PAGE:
Medication Guide App

Acetaminophen / dextromethorphan / diphenhydramine Pregnancy and Breastfeeding Warnings

Acetaminophen / dextromethorphan / diphenhydramine is also known as: Diabetic Tussin Night Time Cold & Flu, Diabetic Tussin Night Time Formula

Acetaminophen / dextromethorphan / diphenhydramine Pregnancy Warnings

Acetaminophen/dextromethorphan/diphenhydramine has not been formally assigned to a pregnancy category by the FDA. Acetaminophen has not been formally assigned to pregnancy category by the FDA. It is routinely used for short-term pain relief and fever in all stages of pregnancy. Acetaminophen is believed to be safe in pregnancy when used intermittently for short durations. Acetaminophen should only be given during pregnancy when need has been clearly established. Dextromethorphan has been assigned to pregnancy category C by the FDA. A teratogenic effect has been demonstrated in chicken embryos. There are no controlled data in human pregnancy. Dextromethorphan is only recommended for use during pregnancy when benefit outweighs risk. Diphenhydramine has been assigned to pregnancy category B by the FDA. Animal studies have failed to reveal teratogenicity. The Collaborative Perinatal Project reported 595 first-trimester exposures and 2,948 exposures anytime during pregnancy. No relationship was found to large categories of malformations. Possible associations with individual malformation were found. One study reported a statistical relationship between diphenhydramine use in the first trimester and cleft palate. One case of withdrawal in an infant whose mother ingested 150 mg per day of diphenhydramine has been reported. This infant developed tremor on the fifth day of life which was treated with phenobarbital. Diphenhydramine is only recommended for use during pregnancy when benefit outweighs risk.

Acetaminophen / dextromethorphan / diphenhydramine Breastfeeding Warnings

There are no data on the excretion of acetaminophen/dextromethorphan/diphenhydramine into human milk. Acetaminophen is excreted into human milk in small concentrations. One case of a rash has been reported in a nursing infant. Acetaminophen is considered compatible with breast-feeding by the American Academy of Pediatrics. There are no data on the excretion of dextromethorphan into human milk. Diphenhydramine is excreted into human milk. Diphenhydramine may also inhibit lactation. The manufacturer recommends that due to the potential for serious adverse reactions in nursing infants, a decision should be made to discontinue nursing or discontinue the drug, taking into account the importance of the drug to the mother.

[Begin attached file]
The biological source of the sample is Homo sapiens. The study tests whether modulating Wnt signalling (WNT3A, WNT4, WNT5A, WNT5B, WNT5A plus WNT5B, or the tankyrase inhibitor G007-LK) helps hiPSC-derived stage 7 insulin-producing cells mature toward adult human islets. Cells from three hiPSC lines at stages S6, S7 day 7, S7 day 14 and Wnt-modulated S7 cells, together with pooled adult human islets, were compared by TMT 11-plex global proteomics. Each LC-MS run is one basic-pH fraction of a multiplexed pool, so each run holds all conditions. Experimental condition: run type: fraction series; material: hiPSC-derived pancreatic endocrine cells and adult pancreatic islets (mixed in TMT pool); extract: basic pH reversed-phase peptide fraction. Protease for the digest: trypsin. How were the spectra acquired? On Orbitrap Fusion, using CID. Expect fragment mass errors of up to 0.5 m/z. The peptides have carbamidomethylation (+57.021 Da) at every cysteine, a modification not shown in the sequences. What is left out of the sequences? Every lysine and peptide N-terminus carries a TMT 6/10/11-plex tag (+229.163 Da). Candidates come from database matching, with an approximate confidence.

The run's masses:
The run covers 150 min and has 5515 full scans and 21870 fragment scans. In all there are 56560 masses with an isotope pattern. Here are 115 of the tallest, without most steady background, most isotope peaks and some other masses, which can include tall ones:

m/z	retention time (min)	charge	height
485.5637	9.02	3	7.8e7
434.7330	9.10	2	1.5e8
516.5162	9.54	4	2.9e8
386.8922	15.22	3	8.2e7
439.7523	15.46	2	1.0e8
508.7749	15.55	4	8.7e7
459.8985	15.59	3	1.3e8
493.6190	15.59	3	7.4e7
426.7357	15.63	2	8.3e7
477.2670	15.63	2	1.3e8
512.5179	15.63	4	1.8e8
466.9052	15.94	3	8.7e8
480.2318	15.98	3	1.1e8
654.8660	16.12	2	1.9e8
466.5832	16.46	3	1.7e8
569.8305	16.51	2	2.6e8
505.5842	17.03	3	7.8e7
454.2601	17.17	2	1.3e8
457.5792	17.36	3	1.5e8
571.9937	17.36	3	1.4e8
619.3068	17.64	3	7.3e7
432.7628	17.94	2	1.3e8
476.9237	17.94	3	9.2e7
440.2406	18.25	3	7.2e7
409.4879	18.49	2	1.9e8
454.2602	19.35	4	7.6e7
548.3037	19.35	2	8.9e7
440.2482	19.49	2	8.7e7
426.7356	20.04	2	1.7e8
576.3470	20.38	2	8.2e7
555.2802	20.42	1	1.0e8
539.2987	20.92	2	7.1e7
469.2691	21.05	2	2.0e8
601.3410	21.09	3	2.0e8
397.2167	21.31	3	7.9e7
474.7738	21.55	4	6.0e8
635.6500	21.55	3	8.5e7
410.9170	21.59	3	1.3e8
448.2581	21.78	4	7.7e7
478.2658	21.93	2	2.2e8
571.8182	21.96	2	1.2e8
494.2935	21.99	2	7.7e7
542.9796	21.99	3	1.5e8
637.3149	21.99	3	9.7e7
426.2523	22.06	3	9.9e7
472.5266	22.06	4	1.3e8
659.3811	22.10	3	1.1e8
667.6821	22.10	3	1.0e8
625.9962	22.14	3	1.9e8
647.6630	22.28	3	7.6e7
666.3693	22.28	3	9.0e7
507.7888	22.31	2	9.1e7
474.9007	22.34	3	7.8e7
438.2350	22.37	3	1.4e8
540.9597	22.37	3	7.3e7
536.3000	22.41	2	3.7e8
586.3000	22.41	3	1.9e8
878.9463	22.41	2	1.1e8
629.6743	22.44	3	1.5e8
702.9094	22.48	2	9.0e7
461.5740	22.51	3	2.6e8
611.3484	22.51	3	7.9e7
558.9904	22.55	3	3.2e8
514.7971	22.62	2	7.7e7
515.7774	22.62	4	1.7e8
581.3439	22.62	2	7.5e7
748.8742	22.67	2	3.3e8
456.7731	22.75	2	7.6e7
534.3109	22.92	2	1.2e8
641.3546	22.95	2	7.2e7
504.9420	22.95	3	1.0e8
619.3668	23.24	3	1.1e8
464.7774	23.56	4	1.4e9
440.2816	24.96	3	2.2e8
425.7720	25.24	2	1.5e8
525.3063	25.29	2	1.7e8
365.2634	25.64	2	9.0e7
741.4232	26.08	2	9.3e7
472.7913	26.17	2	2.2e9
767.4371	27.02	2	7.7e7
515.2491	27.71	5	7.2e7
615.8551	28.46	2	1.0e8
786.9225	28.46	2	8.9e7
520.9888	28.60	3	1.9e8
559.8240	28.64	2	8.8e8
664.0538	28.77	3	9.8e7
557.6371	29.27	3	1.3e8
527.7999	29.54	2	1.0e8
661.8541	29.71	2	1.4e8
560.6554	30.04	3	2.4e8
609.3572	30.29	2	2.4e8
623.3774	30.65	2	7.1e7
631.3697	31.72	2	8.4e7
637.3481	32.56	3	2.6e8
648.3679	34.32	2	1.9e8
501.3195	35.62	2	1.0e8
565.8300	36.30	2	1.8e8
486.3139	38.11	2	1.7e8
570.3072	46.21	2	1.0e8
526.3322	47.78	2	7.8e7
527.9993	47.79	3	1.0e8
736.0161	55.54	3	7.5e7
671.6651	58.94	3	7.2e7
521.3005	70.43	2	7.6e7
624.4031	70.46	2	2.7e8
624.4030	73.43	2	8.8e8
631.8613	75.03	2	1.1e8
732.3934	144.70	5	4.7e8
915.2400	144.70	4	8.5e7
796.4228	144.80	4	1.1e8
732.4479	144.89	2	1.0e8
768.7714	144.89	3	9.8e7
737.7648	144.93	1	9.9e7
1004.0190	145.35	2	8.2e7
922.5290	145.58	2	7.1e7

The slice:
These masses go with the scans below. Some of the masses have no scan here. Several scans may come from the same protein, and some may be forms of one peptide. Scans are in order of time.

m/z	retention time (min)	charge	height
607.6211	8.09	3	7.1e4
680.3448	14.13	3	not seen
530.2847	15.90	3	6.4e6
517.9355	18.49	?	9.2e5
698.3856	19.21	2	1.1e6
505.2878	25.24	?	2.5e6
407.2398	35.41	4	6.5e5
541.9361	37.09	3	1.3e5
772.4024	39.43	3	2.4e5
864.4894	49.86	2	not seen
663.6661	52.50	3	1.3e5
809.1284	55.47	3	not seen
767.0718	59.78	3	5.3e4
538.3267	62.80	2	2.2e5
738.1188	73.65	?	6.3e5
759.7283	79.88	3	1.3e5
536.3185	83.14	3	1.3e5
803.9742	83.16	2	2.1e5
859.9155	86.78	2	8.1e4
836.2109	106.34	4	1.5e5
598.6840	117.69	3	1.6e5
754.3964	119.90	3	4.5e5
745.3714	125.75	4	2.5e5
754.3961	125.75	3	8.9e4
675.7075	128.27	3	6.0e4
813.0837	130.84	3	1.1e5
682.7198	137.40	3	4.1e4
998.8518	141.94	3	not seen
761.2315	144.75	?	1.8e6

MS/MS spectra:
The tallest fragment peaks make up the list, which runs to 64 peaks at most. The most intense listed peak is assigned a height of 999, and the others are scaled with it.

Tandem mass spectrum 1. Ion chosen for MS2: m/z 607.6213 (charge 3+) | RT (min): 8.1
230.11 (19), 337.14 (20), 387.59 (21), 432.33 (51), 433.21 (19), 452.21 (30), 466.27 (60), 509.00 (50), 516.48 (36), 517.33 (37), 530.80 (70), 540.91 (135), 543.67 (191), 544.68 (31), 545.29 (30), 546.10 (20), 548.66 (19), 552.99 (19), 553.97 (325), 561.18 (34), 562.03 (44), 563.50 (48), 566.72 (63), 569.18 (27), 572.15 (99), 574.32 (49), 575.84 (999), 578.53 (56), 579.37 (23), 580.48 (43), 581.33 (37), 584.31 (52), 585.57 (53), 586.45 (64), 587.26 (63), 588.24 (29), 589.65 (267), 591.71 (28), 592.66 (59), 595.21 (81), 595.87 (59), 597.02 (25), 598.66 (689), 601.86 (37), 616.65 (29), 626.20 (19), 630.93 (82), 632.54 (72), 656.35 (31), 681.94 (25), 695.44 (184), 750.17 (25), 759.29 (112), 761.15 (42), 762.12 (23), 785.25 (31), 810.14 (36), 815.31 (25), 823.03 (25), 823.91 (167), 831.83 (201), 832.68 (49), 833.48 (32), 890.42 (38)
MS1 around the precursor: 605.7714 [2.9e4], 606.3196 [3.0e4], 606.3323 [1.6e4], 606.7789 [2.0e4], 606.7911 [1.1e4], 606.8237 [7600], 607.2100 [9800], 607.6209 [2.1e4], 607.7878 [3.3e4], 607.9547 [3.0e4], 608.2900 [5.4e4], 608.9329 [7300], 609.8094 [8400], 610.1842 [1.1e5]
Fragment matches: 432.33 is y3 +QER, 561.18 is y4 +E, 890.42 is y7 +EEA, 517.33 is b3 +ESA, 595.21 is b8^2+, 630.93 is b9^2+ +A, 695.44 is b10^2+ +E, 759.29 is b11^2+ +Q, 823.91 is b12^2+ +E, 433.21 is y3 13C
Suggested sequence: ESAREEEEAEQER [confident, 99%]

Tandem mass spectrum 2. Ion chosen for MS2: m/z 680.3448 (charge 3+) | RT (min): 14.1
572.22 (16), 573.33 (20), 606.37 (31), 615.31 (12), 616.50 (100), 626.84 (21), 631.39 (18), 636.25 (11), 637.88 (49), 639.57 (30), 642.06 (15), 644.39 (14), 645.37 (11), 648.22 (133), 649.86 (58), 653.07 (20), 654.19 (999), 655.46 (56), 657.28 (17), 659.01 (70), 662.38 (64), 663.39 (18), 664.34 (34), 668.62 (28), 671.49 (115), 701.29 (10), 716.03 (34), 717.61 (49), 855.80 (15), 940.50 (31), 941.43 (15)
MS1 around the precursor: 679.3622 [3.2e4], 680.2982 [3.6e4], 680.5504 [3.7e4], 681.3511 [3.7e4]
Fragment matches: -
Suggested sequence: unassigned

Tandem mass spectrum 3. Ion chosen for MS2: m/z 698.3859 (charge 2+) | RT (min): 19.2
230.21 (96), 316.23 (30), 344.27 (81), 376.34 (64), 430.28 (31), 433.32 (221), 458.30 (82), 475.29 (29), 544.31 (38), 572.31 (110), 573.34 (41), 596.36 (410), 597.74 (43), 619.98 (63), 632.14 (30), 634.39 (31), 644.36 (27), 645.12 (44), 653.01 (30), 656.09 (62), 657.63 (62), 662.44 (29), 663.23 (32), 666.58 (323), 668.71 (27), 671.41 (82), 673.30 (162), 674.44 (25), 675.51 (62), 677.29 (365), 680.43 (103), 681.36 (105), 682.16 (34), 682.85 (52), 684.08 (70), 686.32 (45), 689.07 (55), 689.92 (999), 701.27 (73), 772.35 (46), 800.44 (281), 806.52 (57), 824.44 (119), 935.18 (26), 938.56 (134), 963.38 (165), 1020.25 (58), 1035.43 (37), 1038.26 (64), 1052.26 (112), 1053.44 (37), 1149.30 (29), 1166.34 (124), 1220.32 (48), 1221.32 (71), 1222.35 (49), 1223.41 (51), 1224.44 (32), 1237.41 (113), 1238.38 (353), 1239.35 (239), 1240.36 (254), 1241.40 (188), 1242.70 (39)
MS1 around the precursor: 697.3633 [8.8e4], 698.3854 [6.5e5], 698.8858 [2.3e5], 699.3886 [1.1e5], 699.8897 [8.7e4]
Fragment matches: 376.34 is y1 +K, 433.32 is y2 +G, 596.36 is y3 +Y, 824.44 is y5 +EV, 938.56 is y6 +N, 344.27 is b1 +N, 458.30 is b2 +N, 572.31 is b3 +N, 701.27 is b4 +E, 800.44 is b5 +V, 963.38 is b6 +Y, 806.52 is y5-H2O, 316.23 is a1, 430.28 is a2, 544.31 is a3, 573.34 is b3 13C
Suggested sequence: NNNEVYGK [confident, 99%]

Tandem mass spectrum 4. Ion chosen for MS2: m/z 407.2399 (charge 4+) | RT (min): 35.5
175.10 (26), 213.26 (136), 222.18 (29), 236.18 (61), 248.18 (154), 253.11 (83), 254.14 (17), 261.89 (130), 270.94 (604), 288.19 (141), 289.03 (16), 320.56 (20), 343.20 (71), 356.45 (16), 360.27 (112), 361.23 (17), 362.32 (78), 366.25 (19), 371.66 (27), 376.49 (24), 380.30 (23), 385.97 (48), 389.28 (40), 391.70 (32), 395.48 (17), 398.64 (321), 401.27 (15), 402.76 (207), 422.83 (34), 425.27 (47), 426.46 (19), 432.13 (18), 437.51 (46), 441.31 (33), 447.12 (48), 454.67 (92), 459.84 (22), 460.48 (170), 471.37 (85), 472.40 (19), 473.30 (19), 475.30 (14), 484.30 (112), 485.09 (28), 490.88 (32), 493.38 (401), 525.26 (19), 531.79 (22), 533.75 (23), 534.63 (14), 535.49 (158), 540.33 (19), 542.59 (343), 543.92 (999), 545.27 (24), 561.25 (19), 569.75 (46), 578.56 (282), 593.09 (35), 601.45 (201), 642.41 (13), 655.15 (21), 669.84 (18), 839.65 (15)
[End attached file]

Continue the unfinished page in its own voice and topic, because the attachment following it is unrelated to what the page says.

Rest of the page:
See Also...

Disclaimer: Every effort has been made to ensure that the information provided by Cerner Multum, Wolters Kluwer Health and Drugs.com is accurate, up-to-date and complete, but no guarantee is made to that effect. In addition, the drug information contained herein may be time sensitive and should not be utilized as a reference resource beyond the date hereof. This material does not endorse drugs, diagnose patients, or recommend therapy. This drug information is a reference resource designed as supplement to, and not a substitute for, the expertise, skill , knowledge, and judgement of healthcare practitioners in patient care. The absence of a warning for a given drug or combination thereof in no way should be construed to indicate that the drug or combination is safe, effective, or appropriate for any given patient. Multum Information Services, Inc. does not assume any responsibility for any aspect of healthcare administered with the aid of information Multum provides. Copyright 2000-2008 Multum Information Services, Inc. The information contained herein is not intended to cover all possible uses, directions, precautions, warnings, drug interactions, allergic reactions, or adverse effects. If you have questions about the drugs you are taking, check with your doctor, nurse, or pharmacist.

Hide
(web2)